Just caught a special screening of The Runaways last night at the Laemmle on Sunset, and it more than exceeded expectations. The leads (Kristen Stewart, Michael Shannon and Dakota Fanning) do an admirable job playing the sullen budding rock star, whacked-out manager and reluctant front girl. At first, it looked as though Stewart was going to fall back on her woe-is-me (woe-is-us who have to suffer through it) Bella character in Twilight, but her performance as Joan Jett soon showed a shyness and vulnerability that made the role three dimensional and overall enjoyable. Shannon gives a wonderful turn as Kim Fowley, The Runaways' too-brilliant-for-his-own-good manager and has some of the best lines in the movie (my friend and I were giddy every time he opened his mouth). But the real star here is Fanning as the innocent Cherie Curie, who didn't ask to be a star but was thrust into the spotlight nevertheless. Watching her downward spiral from innocent young woman (the film opens with her getting her first period) to trying to buy a jug of vodka for breakfast is where this movie soars above others of its ilk. With her big baby blues (wow, those eyes), Fanning portrays innocence lost more effectively than any other actress I can remember. She should be considered for many awards for her performance. Did I mention those eyes?

All in all, The Runaways is a fantastic movie. The direction, though "arty" at times, fits in well with the rock 'n' roll themes. The script is nearly pitch perfect without being preachy or excessive. The performances great. The soundtrack genius (from Bowie to The Stooges to The Sex Pistols - and even a few Runaways songs). But what really adds to the authenticity of the 70's period piece are the costumes and set design, which transport the audience back into a time when women rockers were practically unheard of. Some of the fashion (where did they find all those platform heels?) even takes on a life of its own. Looking forward to watching this little gem again.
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Rock-N-Roll Biopic Has Nothing New to Offer
brando64720 September 2010
THE RUNAWAYS chronicles the run of one of the most successful all-girl rock bands of all time. The film is based on "Neon Angel", the autobiography of the band's original lead singer Cherie Currie, and it gives us a glimpse into the world of rock and roll as seen from the perspective of a group of teenage girls on their way to super-stardom. I had heard some good things about the film when it was first making the festival circuit, but I wasn't as impressed when I finally got a chance to see it myself. The cast did an amazing job in their roles but the film wasn't as great as it probably could have been.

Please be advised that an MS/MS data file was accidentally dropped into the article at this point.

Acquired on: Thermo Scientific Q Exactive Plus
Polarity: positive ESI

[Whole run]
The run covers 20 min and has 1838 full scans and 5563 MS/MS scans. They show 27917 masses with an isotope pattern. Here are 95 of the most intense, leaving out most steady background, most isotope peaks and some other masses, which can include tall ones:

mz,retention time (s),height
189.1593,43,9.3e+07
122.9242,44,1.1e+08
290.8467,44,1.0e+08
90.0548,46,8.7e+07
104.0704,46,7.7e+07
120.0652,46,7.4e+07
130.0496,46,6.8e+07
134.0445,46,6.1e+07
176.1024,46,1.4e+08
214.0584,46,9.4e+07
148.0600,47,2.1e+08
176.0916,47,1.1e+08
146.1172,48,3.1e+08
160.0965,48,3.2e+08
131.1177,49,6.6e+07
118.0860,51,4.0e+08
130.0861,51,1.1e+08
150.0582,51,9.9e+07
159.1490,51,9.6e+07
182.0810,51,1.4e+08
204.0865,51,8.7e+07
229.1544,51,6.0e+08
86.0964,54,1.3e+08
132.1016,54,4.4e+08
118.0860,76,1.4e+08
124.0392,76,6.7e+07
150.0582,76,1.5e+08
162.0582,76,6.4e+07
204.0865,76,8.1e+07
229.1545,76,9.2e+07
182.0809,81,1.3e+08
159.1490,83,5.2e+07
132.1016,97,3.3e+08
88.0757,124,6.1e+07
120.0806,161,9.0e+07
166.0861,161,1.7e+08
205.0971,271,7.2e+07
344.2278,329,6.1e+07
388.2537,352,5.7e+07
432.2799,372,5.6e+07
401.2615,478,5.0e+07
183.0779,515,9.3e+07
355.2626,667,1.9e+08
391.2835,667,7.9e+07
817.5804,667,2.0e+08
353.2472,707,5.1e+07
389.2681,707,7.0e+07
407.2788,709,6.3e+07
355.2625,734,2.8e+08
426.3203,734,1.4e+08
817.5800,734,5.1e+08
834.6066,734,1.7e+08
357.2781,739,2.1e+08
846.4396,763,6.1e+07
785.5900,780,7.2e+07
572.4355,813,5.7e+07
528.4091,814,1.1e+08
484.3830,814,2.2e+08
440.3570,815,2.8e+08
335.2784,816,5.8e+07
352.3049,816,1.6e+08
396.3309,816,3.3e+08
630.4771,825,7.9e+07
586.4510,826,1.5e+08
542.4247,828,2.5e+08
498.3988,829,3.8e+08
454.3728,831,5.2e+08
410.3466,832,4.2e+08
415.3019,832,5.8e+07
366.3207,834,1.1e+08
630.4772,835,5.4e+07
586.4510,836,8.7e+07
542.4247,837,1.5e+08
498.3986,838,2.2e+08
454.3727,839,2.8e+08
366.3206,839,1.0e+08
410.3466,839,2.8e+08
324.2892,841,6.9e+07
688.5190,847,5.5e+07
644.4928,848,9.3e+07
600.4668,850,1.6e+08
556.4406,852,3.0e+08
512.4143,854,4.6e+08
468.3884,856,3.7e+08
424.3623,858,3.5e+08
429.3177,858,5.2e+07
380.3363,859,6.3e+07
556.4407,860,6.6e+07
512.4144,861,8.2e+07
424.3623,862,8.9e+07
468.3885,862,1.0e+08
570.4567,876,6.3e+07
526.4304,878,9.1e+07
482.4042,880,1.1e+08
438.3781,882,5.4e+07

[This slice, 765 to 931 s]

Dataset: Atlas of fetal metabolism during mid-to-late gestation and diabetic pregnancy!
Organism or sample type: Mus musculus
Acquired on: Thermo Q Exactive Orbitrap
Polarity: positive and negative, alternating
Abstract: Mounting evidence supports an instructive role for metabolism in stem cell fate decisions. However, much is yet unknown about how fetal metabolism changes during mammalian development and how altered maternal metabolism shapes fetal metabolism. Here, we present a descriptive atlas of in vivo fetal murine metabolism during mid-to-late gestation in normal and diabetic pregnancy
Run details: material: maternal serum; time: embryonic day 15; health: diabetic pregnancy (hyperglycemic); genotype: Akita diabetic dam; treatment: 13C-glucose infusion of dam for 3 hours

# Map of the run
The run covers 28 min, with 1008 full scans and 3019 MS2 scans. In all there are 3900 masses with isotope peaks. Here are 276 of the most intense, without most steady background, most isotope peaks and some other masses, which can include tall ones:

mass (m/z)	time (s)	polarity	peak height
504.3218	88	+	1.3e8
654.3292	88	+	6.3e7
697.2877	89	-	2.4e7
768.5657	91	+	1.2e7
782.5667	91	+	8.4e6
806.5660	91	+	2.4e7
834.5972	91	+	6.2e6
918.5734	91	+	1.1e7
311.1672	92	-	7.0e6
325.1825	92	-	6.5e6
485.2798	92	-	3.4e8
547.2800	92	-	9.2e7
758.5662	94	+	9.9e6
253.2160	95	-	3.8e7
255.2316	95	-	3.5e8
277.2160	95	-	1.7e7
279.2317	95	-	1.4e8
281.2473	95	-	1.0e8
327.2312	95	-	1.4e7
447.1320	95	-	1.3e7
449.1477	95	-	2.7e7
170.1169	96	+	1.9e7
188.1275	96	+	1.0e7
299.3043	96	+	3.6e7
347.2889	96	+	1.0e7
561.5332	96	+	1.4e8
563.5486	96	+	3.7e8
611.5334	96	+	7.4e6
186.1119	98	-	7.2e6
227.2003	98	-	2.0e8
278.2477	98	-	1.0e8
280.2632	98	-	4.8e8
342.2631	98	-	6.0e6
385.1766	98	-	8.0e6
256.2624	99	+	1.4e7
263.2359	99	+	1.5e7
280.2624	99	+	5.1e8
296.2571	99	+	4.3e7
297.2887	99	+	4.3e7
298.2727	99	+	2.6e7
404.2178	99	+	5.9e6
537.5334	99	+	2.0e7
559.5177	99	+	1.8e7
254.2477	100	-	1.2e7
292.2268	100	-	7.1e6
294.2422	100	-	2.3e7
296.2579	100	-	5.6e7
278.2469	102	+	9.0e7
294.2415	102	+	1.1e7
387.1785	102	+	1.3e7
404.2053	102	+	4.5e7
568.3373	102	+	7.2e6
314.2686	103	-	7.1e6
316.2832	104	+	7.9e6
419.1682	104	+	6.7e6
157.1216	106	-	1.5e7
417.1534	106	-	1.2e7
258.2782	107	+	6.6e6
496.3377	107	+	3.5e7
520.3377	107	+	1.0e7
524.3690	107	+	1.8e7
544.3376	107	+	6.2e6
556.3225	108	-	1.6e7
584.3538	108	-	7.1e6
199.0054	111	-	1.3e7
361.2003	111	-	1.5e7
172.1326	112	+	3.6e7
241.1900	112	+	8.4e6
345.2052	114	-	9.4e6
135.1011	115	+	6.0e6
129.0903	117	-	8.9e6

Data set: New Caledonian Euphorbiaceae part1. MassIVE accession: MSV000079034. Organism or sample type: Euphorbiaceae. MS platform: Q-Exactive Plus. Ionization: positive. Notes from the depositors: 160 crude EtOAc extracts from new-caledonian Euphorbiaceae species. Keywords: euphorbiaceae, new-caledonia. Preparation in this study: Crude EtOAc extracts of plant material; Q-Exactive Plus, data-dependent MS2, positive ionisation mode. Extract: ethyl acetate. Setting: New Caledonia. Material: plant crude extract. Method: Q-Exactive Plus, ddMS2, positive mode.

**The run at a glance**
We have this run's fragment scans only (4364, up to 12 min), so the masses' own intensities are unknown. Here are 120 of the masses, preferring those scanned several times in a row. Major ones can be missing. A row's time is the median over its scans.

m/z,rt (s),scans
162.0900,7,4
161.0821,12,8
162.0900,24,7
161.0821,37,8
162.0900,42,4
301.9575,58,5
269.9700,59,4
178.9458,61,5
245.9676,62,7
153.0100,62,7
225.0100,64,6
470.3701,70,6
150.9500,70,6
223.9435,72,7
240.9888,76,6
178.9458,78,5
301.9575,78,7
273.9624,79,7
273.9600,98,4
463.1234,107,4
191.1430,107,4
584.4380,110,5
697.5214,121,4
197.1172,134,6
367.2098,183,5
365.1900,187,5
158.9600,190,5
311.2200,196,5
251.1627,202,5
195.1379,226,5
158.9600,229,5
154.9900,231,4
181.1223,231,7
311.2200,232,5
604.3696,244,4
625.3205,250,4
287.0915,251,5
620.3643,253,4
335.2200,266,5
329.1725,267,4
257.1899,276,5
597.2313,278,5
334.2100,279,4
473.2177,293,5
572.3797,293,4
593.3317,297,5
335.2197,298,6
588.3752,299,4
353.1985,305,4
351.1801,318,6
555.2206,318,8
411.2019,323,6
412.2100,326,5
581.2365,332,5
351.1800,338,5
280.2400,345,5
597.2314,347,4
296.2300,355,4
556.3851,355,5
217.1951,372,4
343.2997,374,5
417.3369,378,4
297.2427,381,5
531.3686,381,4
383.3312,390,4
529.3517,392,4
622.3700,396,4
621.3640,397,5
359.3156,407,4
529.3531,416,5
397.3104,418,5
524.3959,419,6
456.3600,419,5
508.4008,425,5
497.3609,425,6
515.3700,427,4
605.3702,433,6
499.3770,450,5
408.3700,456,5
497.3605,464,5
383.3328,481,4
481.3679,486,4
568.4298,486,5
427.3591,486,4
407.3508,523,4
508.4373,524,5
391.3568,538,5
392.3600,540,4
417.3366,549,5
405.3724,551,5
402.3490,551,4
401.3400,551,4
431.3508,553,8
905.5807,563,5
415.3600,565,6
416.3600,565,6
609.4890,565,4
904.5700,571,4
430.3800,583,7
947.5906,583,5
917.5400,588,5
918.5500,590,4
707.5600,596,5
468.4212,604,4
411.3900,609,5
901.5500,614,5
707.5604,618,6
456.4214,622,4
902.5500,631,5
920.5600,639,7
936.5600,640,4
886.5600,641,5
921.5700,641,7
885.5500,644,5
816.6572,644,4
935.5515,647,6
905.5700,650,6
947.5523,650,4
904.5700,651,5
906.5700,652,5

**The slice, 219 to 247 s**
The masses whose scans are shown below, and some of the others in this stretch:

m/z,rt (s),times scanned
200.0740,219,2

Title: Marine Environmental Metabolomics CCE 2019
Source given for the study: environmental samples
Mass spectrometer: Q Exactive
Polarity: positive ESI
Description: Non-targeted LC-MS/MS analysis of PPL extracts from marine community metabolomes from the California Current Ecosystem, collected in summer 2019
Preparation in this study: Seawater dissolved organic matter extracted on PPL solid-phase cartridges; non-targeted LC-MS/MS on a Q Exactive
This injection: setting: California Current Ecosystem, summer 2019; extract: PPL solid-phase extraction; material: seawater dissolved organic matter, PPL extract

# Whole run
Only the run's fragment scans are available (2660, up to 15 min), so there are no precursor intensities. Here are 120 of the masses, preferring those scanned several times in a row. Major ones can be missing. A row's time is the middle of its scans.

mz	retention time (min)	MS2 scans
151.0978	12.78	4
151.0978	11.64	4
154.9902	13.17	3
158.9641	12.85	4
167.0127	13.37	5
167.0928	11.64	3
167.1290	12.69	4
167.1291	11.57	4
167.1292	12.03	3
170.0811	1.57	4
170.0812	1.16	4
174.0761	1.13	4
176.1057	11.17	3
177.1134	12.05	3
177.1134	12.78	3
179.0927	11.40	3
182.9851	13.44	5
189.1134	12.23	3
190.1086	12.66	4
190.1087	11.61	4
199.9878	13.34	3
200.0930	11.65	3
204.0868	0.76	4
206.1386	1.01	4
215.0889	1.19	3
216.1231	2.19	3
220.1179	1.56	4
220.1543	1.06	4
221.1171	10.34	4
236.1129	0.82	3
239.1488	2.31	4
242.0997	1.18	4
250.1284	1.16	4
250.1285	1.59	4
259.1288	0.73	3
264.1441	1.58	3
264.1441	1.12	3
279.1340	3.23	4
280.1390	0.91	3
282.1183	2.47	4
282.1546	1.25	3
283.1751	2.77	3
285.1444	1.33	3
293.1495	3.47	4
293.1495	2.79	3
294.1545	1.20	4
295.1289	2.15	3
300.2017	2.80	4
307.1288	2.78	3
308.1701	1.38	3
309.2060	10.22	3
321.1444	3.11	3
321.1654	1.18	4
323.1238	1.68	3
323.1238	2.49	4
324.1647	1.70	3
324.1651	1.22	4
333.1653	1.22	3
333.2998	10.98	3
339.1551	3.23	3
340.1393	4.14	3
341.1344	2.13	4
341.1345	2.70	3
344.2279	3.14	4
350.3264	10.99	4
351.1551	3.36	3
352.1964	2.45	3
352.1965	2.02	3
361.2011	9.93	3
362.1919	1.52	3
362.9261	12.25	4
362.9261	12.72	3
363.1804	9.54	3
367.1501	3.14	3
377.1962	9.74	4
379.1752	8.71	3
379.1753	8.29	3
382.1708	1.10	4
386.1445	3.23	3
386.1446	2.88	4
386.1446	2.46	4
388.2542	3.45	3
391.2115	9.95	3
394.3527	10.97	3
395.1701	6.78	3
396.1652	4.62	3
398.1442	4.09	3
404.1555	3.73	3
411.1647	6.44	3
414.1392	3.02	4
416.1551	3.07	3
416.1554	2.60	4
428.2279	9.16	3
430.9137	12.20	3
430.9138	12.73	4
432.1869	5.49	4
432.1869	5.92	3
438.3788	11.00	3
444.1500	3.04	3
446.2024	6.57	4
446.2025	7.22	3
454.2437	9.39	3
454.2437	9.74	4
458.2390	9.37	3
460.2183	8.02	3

The problem with music biopics, particularly for rock stars, is that most rock stars seem to encounter the same problems: sex, drugs, booze, addiction, conflicting personalities, etc. So we get a lot of repetition with each rock star film and RUNAWAYS is no different. Cherie's decline into addiction, the in-band conflicts, the initial excitement of success and the eventual succumbing to the stress and strain of maintaining the lifestyle. It's nothing we haven't seen before in other films, it's just happening to younger characters. It's fine though because the performances are strong enough that it's easy to forget that the material's nothing new. My main problem with the film was that it came across as unstructured. It felt as if the filmmakers had just strung along random interesting events in the Runaways history and it made it feel like the movie was just wandering along. As a result, the movie loses it's momentum after their first major gig and drags through the last half. It begins around the time Cherie begins to lose control which is a shame; I should be concerned for her character, not bored by the meandering storyline.

The film's saving grace is the cast. Kristen Stewart, Dakota Fanning, and Michael Shannon did an amazing job. Kristen Stewart has earned some major credibility with me thanks to this film. I was concerned that a girl famous for her role in the TWILIGHT saga would ruin such an iconic role (Joan Jett) but she did a fantastic job and seemed to embody her perfectly. Dakota Fanning is Cherie and I've always thought of Fanning as one of the most talented young stars in Hollywood. She provides an innocence in Cherie's character at the start that makes the film interesting to watch when her stardom warps and destroys it. Shannon is the group's manager Kim Fowley. Fowley is apparently infamous for his aggressive style, and his training sessions with the Runaways are the best parts of the film.